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10d digital exposure compensations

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A few questions....


1. Sounds like a stupid question but exactly what is the Canon eos

10d digital exposure compensation doing and how does it work?


2. If you have overexposed an image can you really restore detail

into burnt out highlights. And similarly can you use if to pull out

more information from underexposed shadows? Surely there must be

something you are sacraficing?


2. You have two versions of the same image: One that is correctly

exposed and one that was underexposed by a stop and a half and then

had a + stop and a half digital exposure compensation applied to it

on post. Will these photographs appear exactly the same or are there

disadvantages to the exposure compensation?


3. It has been talked about in this forum that for static shots

(landscapes, still life etc) you can take two or three shots at two

or three exposures and combine them in post to get an increased

dynamic range. If you are shooting portraits, repotage etc, I guess

you could use the exposure compensation to acheive a similar effect?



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Hi Tim,


1) I can't tell you how it works in-camera, but can hopefully shed a little light - no pun intended. If you shoot the 10D in raw mode, you can adjust practically everything after the shot: exposure, up or down in 1/3 stop increments; contrast; sharpness; saturation; color temperature and I'm probably leaving something else out. This is non-destructive to the original raw file and the changes are only made to the resulting tif file it produces.


2) Digital cameras - and the 10D is no exception - are notorious for the ease in which you can blow out highlights. But so is slide film. They are very similar and relatively un-forgiving if you stray too far. It's my experience that with the 10D, it's best to underexpose a little and dredge detail out of the shadows than to blow out highlights. It's very difficult to get any data out of a badly-blown out (overexposed) part of a 10D image. (Not too bad at all with shadow detail) However, the camera has a histogram and if over-exposed, the image beside it will blink telling you so. Slide film won't do that.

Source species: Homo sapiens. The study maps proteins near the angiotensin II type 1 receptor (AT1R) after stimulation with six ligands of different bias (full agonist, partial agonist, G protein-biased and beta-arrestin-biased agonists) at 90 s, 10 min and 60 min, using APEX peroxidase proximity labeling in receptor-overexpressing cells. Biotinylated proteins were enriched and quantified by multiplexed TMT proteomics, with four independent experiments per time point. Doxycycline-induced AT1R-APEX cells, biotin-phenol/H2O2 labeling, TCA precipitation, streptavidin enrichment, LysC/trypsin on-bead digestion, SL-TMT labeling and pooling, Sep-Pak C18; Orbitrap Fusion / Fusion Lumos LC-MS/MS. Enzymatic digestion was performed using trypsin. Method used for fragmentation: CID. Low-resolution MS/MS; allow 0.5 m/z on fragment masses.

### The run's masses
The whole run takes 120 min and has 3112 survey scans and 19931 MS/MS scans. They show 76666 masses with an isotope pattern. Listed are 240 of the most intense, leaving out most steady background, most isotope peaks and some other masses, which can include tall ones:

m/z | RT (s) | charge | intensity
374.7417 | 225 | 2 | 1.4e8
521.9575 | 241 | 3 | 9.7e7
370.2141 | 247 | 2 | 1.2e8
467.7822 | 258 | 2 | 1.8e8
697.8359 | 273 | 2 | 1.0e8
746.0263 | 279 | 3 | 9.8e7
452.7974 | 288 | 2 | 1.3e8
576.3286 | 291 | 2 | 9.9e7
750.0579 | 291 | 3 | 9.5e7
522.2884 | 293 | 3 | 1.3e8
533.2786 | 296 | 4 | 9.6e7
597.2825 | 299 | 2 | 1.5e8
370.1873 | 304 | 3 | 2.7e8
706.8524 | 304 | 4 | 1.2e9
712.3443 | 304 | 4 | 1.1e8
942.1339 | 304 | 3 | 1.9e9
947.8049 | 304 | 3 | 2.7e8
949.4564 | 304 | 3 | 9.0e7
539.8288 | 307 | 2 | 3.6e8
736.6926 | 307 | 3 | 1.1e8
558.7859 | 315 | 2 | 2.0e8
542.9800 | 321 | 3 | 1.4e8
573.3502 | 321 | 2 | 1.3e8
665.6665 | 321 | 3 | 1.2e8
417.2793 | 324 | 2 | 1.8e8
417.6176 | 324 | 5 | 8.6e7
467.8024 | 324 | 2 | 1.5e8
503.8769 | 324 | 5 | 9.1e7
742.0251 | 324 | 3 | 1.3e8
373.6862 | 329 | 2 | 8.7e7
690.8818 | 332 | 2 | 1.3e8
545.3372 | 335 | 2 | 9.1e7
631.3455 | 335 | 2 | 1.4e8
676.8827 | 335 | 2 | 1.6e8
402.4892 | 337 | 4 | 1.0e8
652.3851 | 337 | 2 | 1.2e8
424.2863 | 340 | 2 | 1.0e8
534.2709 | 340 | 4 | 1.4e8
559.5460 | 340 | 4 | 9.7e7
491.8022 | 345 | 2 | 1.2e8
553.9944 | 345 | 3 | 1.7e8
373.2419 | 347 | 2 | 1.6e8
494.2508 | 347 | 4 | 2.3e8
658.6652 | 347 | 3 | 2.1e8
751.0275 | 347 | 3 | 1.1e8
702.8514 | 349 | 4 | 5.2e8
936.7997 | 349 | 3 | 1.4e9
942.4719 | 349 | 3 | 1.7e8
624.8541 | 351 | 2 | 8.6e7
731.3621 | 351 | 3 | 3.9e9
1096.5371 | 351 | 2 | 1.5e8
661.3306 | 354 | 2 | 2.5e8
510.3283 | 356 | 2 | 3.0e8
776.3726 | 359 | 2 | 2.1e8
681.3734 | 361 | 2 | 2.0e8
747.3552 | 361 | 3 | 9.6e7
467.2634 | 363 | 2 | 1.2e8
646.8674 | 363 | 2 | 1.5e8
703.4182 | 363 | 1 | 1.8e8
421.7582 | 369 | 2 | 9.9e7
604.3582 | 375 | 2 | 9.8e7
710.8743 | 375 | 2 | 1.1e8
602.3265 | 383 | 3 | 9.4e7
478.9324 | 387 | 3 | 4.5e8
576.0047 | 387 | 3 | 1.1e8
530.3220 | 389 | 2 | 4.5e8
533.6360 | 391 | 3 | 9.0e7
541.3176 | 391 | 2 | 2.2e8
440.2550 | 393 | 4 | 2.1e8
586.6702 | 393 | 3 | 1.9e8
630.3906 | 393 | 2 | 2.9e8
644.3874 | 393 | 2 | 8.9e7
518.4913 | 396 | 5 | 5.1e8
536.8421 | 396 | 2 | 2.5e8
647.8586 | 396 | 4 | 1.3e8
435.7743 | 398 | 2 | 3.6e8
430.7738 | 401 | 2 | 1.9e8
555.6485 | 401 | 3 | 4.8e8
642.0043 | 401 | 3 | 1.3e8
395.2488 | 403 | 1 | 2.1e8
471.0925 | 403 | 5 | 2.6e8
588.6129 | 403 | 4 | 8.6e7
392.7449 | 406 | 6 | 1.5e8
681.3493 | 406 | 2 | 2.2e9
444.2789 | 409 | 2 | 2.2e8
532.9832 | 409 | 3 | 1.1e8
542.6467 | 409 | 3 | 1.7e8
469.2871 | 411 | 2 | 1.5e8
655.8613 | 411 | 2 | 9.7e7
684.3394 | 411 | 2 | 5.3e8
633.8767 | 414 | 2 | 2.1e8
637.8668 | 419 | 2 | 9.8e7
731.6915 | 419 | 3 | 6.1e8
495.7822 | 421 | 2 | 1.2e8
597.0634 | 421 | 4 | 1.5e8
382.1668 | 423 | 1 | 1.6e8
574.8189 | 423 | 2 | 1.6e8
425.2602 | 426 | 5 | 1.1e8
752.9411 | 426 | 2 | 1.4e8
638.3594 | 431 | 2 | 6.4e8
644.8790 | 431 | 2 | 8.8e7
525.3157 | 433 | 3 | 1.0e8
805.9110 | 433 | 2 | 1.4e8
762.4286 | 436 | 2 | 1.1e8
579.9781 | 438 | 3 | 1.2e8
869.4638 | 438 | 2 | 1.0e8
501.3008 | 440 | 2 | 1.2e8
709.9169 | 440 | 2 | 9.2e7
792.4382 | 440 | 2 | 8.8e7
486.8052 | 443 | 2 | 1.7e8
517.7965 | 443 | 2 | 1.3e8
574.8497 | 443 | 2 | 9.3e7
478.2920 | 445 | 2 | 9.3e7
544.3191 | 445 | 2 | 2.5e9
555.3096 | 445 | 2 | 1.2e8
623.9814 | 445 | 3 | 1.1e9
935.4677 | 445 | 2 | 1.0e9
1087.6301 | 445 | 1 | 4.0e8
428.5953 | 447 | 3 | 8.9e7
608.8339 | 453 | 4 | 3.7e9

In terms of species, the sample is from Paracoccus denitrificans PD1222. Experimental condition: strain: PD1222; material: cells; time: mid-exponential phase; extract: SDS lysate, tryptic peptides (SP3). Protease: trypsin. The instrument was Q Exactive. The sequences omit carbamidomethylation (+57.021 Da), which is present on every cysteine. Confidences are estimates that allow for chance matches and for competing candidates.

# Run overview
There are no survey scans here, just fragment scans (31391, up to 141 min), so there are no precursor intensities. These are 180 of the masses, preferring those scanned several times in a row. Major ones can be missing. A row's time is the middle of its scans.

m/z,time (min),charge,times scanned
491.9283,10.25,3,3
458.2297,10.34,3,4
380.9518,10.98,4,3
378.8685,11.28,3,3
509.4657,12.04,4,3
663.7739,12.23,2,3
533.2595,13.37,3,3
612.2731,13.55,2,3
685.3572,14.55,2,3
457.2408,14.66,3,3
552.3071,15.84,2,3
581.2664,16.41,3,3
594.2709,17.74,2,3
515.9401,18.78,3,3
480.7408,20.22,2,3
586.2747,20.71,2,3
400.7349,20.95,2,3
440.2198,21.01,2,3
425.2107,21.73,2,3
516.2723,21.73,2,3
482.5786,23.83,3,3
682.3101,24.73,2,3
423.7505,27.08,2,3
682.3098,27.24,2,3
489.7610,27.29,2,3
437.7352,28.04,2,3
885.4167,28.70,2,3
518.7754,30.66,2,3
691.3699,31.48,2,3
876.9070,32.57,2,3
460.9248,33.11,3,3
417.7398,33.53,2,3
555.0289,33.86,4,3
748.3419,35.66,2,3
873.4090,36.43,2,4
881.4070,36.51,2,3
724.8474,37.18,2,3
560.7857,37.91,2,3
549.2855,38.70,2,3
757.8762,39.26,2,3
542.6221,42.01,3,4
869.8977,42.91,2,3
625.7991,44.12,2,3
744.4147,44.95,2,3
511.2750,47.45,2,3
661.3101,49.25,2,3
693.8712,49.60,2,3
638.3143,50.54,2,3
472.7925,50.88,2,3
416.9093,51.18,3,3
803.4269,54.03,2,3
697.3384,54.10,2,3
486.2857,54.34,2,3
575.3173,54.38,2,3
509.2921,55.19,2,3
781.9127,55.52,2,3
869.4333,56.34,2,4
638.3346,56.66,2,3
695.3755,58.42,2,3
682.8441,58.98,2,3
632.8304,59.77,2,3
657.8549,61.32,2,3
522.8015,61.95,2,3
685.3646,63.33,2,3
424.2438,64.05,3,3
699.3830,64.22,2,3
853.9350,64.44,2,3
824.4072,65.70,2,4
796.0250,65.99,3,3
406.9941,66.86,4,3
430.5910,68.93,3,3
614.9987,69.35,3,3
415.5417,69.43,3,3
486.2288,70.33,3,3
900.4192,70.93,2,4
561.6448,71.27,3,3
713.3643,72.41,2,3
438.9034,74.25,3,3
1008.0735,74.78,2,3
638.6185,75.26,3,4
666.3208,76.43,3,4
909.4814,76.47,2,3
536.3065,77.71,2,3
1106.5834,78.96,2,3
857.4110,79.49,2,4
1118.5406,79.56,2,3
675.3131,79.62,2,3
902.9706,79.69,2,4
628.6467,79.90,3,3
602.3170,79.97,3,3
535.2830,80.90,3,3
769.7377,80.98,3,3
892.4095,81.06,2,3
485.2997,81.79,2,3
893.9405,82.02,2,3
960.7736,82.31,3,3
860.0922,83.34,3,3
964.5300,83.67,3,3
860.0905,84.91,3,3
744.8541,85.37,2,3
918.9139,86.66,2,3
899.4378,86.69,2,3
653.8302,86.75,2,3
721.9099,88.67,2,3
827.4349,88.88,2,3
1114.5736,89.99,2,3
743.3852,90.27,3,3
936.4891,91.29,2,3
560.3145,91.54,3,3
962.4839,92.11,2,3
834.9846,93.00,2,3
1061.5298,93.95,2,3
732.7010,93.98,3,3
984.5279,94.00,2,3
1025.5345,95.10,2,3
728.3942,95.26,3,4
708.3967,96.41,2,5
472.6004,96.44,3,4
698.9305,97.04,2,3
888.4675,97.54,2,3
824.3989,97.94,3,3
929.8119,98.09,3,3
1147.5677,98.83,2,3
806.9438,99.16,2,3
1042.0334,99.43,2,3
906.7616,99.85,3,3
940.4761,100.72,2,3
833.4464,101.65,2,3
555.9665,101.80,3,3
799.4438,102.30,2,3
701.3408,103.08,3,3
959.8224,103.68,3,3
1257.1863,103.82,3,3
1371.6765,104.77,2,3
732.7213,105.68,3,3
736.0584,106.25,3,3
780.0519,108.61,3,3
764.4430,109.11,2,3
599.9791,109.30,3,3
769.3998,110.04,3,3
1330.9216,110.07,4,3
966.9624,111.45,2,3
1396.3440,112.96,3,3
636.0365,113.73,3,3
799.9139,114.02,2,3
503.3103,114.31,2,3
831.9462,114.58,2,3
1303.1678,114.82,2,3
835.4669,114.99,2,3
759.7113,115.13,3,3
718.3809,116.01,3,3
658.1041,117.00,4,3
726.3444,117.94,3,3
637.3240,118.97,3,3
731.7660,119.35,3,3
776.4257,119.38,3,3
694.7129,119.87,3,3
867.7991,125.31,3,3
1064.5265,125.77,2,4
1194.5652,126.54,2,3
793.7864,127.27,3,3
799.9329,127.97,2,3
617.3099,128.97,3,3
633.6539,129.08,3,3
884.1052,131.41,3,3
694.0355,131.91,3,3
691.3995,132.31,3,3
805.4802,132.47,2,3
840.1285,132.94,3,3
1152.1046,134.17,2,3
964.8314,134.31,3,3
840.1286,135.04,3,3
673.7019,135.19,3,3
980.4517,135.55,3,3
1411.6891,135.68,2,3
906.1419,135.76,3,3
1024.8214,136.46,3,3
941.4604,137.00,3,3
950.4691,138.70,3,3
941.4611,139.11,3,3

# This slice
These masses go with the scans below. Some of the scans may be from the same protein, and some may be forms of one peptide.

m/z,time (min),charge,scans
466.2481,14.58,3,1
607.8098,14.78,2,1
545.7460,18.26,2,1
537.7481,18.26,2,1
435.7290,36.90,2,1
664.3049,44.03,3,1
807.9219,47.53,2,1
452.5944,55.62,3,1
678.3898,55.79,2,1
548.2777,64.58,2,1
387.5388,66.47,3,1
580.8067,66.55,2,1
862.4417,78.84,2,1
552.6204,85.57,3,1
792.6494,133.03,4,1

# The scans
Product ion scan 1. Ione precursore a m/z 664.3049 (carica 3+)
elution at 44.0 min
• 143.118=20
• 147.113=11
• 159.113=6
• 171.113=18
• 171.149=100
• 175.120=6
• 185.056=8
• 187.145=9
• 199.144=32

2 Part Deux) Well in Canon's raw converter, you can kick the exposure up or down in 1/3 increments by as much as 2 stops, I think. However, this can only go so far if the image is badly under or over-exposed. Still, it's *very* valuable for salvaging a so-so shot. By the way, Ted Miranda sells a PS plugin (or action) that claims to reclaim detail from blown-out highlights, but I've not used it.


3) Yes. You could make your first tif file with low saturation and lots of sharpness and contrast, for example. The original raw file remains untouched. Then, you could make a second tif file with high saturation, low sharpness, and little contrast. And yes, you could register one over the other in Photoshop and play with it. I've heard the technique you describe used to help kick up the resolution of relatively low-res (3mp) cameras. Two shots of the same static subject are super-imposed on one another providing more pixels and detail. I've never tried the technique with any camera personally. Hope this helps! Best wishes . . .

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